Now let’s come back again to posts component, and if we see on the different methods of this component we’re repeating these 2 lines again and again in each method. These 2 lines are especially for handling unexpected errors. And now here we’re working with 1 component. In real world applications, we’ll work with 100s of components. And we don’t want to repeat these lines again and again.

  1. error => {  
  2.   alert('An Unexpected Error Occured.');  
  3.   console.log(error);  
  4. });  

When you watch some code that is repeating again and again in different places. It means that something is not right here. We need to refactor the code and make it better. So let’s see how to handle unexpected errors globally.

Once again add a new file in common folder (app-error-handler.ts). And here we want to export the class that is responsible for handling all the unexpected exceptions in our application. And now come to the angular website and search for errorhandler. This is one of the built-in classes in Angular. Now if you look at the implementation of this class, we can see here we have the method called handleError()

Handling Errors In Angular 

This method takes an error parameter of any type and returns void. And in the default implementation of this class in Angular, Angular simply logs this error message in the console. Now we want to provide a different implementation of this class. And in our implementation we’ll display an error message to the user and potentially log this error on the server. And here is an example of how to implement this class in our code.

Handling Errors In Angular 

So now let’s write the code in our application. And cut these 2 repetitive lines and put them into our global error handler.

  1. import { ErrorHandler } from "@angular/core";  
  2.   
  3. export class AppErrorHandler implements ErrorHandler {  
  4.     handleError(error) {  
  5.         alert('An Unexpected Error Occured.');  
  6.         console.log(error);  
  7.     }  
  8. }  

But it is not so simple, we’ll make this alert statement as toast notification and instead of printing the error message on the console, we’ll display it into the server. So it is not so simple. Now let’s register this global error handler (AppErrorHandler) class into our app module.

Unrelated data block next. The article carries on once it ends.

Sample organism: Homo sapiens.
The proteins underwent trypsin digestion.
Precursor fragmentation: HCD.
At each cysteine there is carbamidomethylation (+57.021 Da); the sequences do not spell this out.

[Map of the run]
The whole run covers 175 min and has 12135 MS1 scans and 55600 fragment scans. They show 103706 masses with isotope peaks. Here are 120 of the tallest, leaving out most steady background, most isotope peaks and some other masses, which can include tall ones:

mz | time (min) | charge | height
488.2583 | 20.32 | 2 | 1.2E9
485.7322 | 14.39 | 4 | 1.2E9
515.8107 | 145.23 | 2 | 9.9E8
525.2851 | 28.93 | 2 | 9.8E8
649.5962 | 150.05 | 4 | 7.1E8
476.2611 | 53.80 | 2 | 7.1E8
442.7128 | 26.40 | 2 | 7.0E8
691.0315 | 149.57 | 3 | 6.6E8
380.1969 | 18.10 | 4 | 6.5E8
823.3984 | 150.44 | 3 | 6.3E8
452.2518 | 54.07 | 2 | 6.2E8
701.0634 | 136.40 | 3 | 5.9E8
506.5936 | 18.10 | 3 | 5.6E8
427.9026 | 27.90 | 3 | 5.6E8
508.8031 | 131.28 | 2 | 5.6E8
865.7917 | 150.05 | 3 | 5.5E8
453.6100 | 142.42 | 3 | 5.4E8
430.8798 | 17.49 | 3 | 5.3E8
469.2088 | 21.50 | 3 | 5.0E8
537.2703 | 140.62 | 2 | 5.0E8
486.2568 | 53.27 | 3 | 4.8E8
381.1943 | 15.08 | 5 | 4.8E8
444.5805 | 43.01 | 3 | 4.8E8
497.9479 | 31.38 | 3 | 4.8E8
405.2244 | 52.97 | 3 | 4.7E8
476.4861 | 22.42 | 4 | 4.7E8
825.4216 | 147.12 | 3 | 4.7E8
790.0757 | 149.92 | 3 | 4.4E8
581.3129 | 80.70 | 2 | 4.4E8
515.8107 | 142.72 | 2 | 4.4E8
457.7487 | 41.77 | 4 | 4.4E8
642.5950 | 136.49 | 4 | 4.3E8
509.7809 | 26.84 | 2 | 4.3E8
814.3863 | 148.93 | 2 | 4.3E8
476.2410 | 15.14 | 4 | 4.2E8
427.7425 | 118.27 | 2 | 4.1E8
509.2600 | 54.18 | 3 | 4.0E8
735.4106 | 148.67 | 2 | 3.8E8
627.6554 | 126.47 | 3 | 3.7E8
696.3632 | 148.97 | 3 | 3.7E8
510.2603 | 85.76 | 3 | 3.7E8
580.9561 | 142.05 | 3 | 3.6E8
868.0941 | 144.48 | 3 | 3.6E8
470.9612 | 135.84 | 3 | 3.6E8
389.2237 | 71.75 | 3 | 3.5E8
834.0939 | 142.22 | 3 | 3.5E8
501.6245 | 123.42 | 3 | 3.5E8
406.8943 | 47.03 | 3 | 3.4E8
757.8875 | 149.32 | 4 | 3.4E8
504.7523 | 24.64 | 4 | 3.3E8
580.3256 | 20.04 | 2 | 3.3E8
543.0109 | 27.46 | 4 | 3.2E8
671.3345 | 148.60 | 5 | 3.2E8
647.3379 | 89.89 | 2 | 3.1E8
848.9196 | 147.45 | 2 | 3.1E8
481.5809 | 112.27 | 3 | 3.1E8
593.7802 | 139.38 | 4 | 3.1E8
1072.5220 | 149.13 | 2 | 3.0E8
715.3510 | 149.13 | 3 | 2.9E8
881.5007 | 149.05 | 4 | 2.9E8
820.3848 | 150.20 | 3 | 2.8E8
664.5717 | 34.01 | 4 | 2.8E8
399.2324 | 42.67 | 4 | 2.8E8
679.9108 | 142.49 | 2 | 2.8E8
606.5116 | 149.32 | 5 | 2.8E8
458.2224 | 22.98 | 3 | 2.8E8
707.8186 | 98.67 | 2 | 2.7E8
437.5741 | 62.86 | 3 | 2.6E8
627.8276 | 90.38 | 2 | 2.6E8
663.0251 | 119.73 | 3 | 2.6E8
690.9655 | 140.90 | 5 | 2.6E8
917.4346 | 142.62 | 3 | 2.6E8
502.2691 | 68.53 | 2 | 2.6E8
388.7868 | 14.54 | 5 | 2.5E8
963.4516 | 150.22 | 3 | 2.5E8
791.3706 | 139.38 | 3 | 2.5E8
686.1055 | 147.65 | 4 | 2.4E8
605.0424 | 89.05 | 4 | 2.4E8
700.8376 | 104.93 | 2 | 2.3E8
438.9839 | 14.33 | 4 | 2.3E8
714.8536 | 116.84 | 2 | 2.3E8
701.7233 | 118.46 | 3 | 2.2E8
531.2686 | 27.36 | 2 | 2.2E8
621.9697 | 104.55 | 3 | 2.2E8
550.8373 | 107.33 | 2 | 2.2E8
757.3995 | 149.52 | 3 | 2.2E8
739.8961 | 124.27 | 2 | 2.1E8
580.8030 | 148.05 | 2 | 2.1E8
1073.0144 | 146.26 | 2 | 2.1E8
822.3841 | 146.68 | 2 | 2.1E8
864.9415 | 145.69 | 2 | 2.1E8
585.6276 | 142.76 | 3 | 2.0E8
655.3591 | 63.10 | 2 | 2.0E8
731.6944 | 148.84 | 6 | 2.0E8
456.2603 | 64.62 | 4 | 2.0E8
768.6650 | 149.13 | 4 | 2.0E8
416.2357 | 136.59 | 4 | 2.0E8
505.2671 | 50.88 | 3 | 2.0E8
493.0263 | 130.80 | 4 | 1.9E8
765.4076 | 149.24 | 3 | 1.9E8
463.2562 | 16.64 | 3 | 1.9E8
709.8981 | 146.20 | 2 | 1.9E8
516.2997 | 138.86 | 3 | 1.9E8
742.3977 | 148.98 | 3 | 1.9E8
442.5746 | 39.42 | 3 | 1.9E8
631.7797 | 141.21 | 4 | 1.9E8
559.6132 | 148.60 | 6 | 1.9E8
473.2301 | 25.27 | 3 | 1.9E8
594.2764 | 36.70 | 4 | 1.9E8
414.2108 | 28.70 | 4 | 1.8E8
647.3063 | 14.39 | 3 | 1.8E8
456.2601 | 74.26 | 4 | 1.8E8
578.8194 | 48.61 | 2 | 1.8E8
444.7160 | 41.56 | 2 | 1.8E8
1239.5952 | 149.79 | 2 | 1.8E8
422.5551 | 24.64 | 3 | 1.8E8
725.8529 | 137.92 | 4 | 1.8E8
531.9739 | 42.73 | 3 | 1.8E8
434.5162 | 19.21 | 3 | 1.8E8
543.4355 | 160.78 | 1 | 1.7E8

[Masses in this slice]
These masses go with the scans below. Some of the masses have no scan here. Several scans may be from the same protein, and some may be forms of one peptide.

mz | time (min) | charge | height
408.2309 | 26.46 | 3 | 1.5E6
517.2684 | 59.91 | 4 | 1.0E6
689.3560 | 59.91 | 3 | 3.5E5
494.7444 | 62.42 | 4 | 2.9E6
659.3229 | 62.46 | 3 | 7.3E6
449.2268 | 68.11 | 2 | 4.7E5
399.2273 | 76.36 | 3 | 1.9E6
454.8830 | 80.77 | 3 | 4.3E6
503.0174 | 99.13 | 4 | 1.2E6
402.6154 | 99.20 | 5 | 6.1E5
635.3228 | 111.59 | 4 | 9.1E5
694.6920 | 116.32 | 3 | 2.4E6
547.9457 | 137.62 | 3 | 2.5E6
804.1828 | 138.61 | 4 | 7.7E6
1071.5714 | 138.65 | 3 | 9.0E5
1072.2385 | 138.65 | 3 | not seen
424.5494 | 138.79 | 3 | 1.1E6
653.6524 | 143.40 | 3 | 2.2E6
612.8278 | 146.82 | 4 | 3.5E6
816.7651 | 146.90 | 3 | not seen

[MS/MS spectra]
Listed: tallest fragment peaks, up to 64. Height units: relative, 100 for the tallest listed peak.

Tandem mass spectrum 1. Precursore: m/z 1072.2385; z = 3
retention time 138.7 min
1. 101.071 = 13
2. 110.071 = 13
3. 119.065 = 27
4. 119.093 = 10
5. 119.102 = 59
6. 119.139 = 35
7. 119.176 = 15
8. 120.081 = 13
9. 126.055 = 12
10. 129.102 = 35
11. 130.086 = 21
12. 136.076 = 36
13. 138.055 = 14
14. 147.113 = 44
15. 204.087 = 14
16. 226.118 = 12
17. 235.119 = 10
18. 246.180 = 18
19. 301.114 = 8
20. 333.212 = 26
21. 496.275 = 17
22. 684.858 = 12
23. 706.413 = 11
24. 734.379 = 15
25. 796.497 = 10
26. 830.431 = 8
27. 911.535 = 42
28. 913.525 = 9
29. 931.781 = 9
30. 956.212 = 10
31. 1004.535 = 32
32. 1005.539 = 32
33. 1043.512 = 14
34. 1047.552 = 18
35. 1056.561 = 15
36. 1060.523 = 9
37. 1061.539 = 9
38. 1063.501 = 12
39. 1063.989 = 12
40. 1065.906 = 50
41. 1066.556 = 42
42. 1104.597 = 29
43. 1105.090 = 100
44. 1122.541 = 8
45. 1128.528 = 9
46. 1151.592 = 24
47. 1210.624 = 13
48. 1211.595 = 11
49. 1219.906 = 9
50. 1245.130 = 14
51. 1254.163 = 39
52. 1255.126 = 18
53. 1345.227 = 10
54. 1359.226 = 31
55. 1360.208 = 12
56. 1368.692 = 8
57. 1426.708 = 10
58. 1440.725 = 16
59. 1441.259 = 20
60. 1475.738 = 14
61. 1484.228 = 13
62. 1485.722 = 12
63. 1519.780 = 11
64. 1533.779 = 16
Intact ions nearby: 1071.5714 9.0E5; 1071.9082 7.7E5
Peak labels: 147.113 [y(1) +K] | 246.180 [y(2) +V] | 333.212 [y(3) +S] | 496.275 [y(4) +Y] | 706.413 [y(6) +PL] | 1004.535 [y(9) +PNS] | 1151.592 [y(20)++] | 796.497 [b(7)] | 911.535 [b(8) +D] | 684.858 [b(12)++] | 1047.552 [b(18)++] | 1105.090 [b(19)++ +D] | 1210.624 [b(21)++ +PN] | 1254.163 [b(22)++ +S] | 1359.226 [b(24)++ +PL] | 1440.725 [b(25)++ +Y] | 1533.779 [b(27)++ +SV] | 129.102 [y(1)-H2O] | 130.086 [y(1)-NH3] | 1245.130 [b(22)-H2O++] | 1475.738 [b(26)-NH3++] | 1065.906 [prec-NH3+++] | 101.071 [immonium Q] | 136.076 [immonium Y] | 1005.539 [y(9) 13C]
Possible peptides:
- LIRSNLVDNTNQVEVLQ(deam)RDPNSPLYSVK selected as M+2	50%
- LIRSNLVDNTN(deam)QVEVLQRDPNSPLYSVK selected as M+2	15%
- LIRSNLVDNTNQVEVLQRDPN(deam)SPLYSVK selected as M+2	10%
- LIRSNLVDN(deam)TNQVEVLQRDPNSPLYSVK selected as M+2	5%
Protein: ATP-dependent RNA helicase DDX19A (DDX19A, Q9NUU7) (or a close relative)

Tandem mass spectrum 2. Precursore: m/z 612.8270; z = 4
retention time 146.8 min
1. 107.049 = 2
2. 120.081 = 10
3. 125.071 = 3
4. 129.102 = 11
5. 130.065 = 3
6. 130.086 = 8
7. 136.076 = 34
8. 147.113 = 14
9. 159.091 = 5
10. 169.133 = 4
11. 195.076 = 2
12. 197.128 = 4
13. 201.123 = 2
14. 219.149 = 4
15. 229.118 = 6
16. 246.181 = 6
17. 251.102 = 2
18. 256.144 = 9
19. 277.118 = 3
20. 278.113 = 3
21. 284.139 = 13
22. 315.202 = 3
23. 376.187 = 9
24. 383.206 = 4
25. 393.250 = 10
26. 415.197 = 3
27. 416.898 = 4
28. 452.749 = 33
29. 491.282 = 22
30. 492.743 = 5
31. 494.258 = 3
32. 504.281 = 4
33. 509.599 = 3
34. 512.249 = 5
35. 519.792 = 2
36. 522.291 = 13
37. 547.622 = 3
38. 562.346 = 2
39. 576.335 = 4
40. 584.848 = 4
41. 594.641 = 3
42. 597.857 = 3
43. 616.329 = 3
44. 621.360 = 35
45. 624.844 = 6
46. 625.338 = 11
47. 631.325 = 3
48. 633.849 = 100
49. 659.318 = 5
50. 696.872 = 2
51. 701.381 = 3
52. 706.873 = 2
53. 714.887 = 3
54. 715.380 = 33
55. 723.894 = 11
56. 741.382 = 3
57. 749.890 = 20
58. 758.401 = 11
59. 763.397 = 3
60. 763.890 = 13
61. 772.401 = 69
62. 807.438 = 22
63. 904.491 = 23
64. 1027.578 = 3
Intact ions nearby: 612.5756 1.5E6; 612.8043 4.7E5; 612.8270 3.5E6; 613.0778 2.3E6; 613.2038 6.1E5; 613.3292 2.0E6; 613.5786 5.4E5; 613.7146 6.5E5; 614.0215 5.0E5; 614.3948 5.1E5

But let’s implement a different approach, instead of registering the class as an array like this.

  1. providers: [  
  2.   PostService,  
  3.   AppErrorHandler  
  4. ]  

We want to tell Angular where we internally using AppErrorHandler instead of using ErrorHandler. So internally in Angular, there are multiple places where ErrorHandler class I showed you is used. So here we replace this above implementation with this new implementation.

  1. providers: [  
  2.   PostService,  
  3.   {  
  4.     provide: ErrorHandler,  
  5.     useClass: AppErrorHandler  
  6.   }  
  7. ]  

Provide  the name of class which we want to replace and useClass is the property where we add replacement. These two properties are essential here. With the help of this object, we’re telling Angular that where we’re using ErrorHandler, we’ll use this new class AppErrorHandler.

Now let’s go back to our Posts.component and cleanup all the repetitive code. So first in ngOnInit(), we’ll completely remove this error handling function.

  1. ngOnInit() {  
  2.   this.service.getPosts()  
  3.     .subscribe(  
  4.       response => {  
  5.         this.posts = response.json();  
  6.       },   
  7.       error => {  
  8.         alert('An Unexpected Error Occured.');  
  9.         console.log(error);  
  10.       });  
  11. }  

So instead of handling the error here, I want the error to propogate in our application and then eventually it will hit the global error handler. So,

  1. ngOnInit() {  
  2.   this.service.getPosts()  
  3.     .subscribe(  
  4.       response => {  
  5.         this.posts = response.json();  
  6.       });  
  7. }  

Now in the createPost(),

  1.   this.service.createPost(post)  
  2.     .subscribe(  
  3.         response => {  
  4.           post['id'] = response.json().id;  
  5.           this.posts.splice(0, 0, post);  
  6.           console.log(response.json());  
  7.         },   
  8.         (error: AppError) => {  
  9.           if(error instanceof BadRequest) {  
  10.             // this.form.setErrors(error.originalError);  
  11.           }  
  12.           else {  
  13.             alert('An Unexpected Error Occured.');  
  14.             console.log(error);  
  15.           }  
  16.         });  
  17. }  

We still want to keep errorhandler because here we’re checking if error is an instance of BadRequest class but here we’ll slightly change the else block.

  1. (error: AppError) => {  
  2.   if(error instanceof BadRequest) {  
  3.     // this.form.setErrors(error.originalError);  
  4.   }  
  5.   else throw error;  
  6. });  

If we don’t re throw this error, the error which is handled here will never hit our global error handler. So we need to re-throw it.

Now let’s take a look on updatePost(),

  1. updatePost(post) {  
  2.   this.service.updatePost(post)  
  3.     .subscribe(  
  4.       response => {  
  5.         console.log(response.json());  
  6.       });  
  7. }  

And finally in the deletePost, similar to createPost()